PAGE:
360 Degree Feedback in F1

September 1, 2009

A number of recent articles suggest that there is much amiss in the people management side of F1. As someone who spends a great deal of his time arguing that other businesses and organisations can learn a great deal from F1 this only provides further ammunition to those who maintain that this is a wholly atypical context (which of course it is) from which we can learn nothing useful.

Of course I disagree with this perspective and would counter that it is the particular nature of F1 – high pressure, hugely competitive, intense public scrutiny, that makes it so interesting to observe. Imagine one of your senior Directors makes a statement to some external stakeholder that you disagree with, or which you believe may be damaging, and it is broadcast nationally in the UK? How do you react? Imagine making an employee redundant, the employee then publishing his view of your personal failings and transgressions on his website, what do you do?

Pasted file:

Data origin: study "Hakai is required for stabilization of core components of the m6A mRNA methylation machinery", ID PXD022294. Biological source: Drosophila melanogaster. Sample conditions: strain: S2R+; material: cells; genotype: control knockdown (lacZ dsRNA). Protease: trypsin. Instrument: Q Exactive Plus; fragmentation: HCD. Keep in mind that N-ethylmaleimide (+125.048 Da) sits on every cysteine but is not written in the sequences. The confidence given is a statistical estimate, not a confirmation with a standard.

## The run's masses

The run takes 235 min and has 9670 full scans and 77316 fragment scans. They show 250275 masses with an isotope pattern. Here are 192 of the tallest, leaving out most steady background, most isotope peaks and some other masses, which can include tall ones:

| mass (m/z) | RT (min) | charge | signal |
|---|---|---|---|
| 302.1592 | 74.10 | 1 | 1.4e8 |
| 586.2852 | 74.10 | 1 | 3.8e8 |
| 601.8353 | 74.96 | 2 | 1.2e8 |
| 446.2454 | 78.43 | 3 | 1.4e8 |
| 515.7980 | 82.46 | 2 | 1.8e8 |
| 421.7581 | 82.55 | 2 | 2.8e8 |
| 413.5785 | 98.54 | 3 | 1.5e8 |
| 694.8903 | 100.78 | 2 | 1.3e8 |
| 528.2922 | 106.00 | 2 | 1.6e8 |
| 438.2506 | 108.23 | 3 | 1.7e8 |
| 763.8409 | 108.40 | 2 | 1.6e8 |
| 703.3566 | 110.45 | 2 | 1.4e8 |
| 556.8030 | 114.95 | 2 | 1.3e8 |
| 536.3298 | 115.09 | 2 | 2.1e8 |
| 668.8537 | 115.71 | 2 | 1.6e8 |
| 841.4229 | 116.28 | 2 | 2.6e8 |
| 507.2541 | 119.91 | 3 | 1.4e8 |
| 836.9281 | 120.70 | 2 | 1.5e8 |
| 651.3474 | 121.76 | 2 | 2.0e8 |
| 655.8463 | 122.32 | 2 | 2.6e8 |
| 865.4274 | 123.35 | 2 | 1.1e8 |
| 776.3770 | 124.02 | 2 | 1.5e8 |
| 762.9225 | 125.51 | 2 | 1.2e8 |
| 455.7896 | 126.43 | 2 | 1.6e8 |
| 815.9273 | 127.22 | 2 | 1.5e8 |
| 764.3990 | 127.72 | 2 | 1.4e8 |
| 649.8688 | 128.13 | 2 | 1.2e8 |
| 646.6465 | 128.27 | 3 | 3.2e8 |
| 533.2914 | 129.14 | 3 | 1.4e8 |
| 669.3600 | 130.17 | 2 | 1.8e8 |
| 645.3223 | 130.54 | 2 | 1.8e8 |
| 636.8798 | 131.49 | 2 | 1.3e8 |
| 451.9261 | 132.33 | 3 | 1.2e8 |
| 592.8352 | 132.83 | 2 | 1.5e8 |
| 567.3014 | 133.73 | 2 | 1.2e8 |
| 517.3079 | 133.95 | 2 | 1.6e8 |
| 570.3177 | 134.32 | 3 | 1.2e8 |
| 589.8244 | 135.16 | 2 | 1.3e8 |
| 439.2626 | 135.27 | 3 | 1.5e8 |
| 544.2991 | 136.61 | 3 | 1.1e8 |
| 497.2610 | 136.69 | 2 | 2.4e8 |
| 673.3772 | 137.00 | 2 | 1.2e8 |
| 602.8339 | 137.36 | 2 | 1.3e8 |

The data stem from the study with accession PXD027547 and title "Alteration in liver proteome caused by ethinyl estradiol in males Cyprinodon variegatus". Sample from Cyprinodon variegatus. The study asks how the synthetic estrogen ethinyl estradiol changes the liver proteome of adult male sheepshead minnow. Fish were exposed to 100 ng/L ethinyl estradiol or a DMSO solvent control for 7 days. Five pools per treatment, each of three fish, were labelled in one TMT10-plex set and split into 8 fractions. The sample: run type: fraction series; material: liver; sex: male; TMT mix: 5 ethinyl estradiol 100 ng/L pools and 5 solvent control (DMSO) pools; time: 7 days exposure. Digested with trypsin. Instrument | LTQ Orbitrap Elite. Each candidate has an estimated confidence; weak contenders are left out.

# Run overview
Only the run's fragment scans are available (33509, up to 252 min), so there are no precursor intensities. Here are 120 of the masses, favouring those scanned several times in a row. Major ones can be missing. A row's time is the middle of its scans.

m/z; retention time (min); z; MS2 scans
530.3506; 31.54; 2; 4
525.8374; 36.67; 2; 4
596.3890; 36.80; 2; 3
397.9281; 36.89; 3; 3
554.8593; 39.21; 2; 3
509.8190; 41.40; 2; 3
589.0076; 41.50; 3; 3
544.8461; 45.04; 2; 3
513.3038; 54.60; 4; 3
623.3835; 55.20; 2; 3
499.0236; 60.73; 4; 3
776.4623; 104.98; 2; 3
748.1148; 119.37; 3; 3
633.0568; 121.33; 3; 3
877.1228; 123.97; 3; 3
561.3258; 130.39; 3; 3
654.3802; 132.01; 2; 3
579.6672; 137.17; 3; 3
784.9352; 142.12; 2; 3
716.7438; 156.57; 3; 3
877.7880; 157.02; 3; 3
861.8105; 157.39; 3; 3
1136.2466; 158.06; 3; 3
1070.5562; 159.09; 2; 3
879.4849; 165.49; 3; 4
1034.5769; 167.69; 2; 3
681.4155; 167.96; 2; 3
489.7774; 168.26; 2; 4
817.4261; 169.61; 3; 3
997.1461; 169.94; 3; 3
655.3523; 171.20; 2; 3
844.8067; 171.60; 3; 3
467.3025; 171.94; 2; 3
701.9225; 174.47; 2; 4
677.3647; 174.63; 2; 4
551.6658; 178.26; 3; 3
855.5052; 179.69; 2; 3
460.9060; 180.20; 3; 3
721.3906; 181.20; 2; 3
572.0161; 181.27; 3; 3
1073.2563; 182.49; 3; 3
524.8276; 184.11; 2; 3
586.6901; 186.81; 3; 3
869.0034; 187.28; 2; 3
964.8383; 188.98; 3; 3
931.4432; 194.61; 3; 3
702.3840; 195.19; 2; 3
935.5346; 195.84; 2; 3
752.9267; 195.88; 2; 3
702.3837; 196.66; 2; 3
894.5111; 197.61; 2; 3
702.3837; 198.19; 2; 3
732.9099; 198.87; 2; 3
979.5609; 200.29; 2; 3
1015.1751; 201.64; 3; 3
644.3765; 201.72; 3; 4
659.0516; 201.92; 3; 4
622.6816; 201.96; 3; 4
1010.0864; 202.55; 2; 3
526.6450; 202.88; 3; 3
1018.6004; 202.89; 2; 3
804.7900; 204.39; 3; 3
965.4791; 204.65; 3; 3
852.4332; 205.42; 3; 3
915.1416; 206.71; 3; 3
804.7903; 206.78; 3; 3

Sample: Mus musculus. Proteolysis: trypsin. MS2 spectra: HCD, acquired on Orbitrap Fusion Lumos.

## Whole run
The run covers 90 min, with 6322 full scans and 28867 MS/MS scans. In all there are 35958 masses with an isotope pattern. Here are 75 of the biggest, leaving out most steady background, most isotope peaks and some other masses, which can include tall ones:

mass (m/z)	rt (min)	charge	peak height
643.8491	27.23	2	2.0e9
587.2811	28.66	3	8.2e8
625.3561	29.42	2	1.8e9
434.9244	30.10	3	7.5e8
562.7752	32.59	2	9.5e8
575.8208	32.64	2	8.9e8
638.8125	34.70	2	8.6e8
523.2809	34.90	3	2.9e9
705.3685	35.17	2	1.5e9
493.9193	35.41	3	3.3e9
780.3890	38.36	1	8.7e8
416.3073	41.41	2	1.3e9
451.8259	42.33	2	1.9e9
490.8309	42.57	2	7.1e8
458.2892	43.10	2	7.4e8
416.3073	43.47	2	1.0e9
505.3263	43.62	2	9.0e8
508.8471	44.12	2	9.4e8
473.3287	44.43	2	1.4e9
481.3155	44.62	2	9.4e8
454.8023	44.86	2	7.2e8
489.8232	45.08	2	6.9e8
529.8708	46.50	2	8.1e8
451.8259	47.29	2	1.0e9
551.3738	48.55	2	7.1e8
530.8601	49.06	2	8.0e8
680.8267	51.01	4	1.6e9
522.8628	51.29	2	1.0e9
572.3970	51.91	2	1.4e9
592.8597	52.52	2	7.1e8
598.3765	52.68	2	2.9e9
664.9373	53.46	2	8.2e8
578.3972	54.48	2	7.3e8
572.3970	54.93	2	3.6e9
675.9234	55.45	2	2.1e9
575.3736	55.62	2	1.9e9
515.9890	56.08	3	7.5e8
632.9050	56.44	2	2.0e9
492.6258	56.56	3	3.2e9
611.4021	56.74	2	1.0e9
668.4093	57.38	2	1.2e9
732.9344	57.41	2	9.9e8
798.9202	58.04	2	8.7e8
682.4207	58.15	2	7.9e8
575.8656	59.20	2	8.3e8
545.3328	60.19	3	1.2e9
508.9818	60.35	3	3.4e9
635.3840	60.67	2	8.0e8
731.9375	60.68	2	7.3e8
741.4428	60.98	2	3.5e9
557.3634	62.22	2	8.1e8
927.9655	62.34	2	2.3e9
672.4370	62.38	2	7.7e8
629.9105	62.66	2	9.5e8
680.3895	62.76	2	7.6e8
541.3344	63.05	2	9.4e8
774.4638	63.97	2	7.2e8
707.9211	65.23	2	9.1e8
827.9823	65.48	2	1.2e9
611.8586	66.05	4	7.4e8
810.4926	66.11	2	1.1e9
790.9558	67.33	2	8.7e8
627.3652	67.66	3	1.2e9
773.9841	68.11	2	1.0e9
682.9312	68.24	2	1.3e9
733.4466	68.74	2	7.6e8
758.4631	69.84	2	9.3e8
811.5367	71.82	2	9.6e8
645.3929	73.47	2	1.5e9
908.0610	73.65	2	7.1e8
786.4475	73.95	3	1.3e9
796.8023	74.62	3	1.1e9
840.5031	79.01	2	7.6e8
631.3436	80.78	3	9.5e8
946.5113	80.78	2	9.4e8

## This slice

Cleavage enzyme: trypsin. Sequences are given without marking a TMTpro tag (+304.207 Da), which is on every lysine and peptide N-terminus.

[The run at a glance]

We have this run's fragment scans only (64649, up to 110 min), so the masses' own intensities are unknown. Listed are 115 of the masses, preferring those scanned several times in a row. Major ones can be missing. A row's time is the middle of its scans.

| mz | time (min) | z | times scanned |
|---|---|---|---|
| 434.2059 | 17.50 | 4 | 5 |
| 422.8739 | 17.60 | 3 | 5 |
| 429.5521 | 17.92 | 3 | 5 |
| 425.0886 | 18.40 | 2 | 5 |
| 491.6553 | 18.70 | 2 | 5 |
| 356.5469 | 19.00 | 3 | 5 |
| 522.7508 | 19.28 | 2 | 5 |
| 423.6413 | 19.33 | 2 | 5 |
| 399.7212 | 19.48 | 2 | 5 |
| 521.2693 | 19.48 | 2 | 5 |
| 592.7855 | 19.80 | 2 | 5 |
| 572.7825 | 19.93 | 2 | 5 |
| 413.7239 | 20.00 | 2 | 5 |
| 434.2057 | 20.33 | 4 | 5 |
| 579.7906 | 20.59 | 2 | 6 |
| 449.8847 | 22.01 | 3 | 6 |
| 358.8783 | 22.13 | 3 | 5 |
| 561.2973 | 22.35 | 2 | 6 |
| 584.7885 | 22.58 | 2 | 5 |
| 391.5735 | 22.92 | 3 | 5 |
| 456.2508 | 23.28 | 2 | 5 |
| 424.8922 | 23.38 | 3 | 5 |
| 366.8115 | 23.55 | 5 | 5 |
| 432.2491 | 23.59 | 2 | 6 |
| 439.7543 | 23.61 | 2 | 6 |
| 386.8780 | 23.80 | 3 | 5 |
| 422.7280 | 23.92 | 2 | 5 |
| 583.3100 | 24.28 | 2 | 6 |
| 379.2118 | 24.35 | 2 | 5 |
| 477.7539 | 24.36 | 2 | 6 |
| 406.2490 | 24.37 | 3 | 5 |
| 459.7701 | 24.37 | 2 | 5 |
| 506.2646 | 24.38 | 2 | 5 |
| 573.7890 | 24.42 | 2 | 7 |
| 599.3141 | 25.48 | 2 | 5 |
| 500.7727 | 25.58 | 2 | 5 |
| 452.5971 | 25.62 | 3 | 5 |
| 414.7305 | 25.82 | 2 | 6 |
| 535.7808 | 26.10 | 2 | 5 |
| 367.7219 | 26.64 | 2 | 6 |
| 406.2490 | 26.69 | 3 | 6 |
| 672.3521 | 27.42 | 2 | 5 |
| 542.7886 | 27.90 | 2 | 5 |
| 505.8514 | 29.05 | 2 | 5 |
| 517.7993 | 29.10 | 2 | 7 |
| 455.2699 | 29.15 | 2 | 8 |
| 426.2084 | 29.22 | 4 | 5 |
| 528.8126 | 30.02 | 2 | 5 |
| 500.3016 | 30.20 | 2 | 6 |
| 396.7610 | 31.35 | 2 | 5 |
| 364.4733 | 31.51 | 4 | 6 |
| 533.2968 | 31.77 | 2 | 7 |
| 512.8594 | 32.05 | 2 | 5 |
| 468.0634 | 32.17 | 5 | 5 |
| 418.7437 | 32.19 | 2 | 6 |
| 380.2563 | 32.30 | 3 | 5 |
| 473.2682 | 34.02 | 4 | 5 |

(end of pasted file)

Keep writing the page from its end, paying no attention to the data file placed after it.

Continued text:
Ian Phillips, Commercial Director of Force India

Ian Phillips, Commercial Director of Force India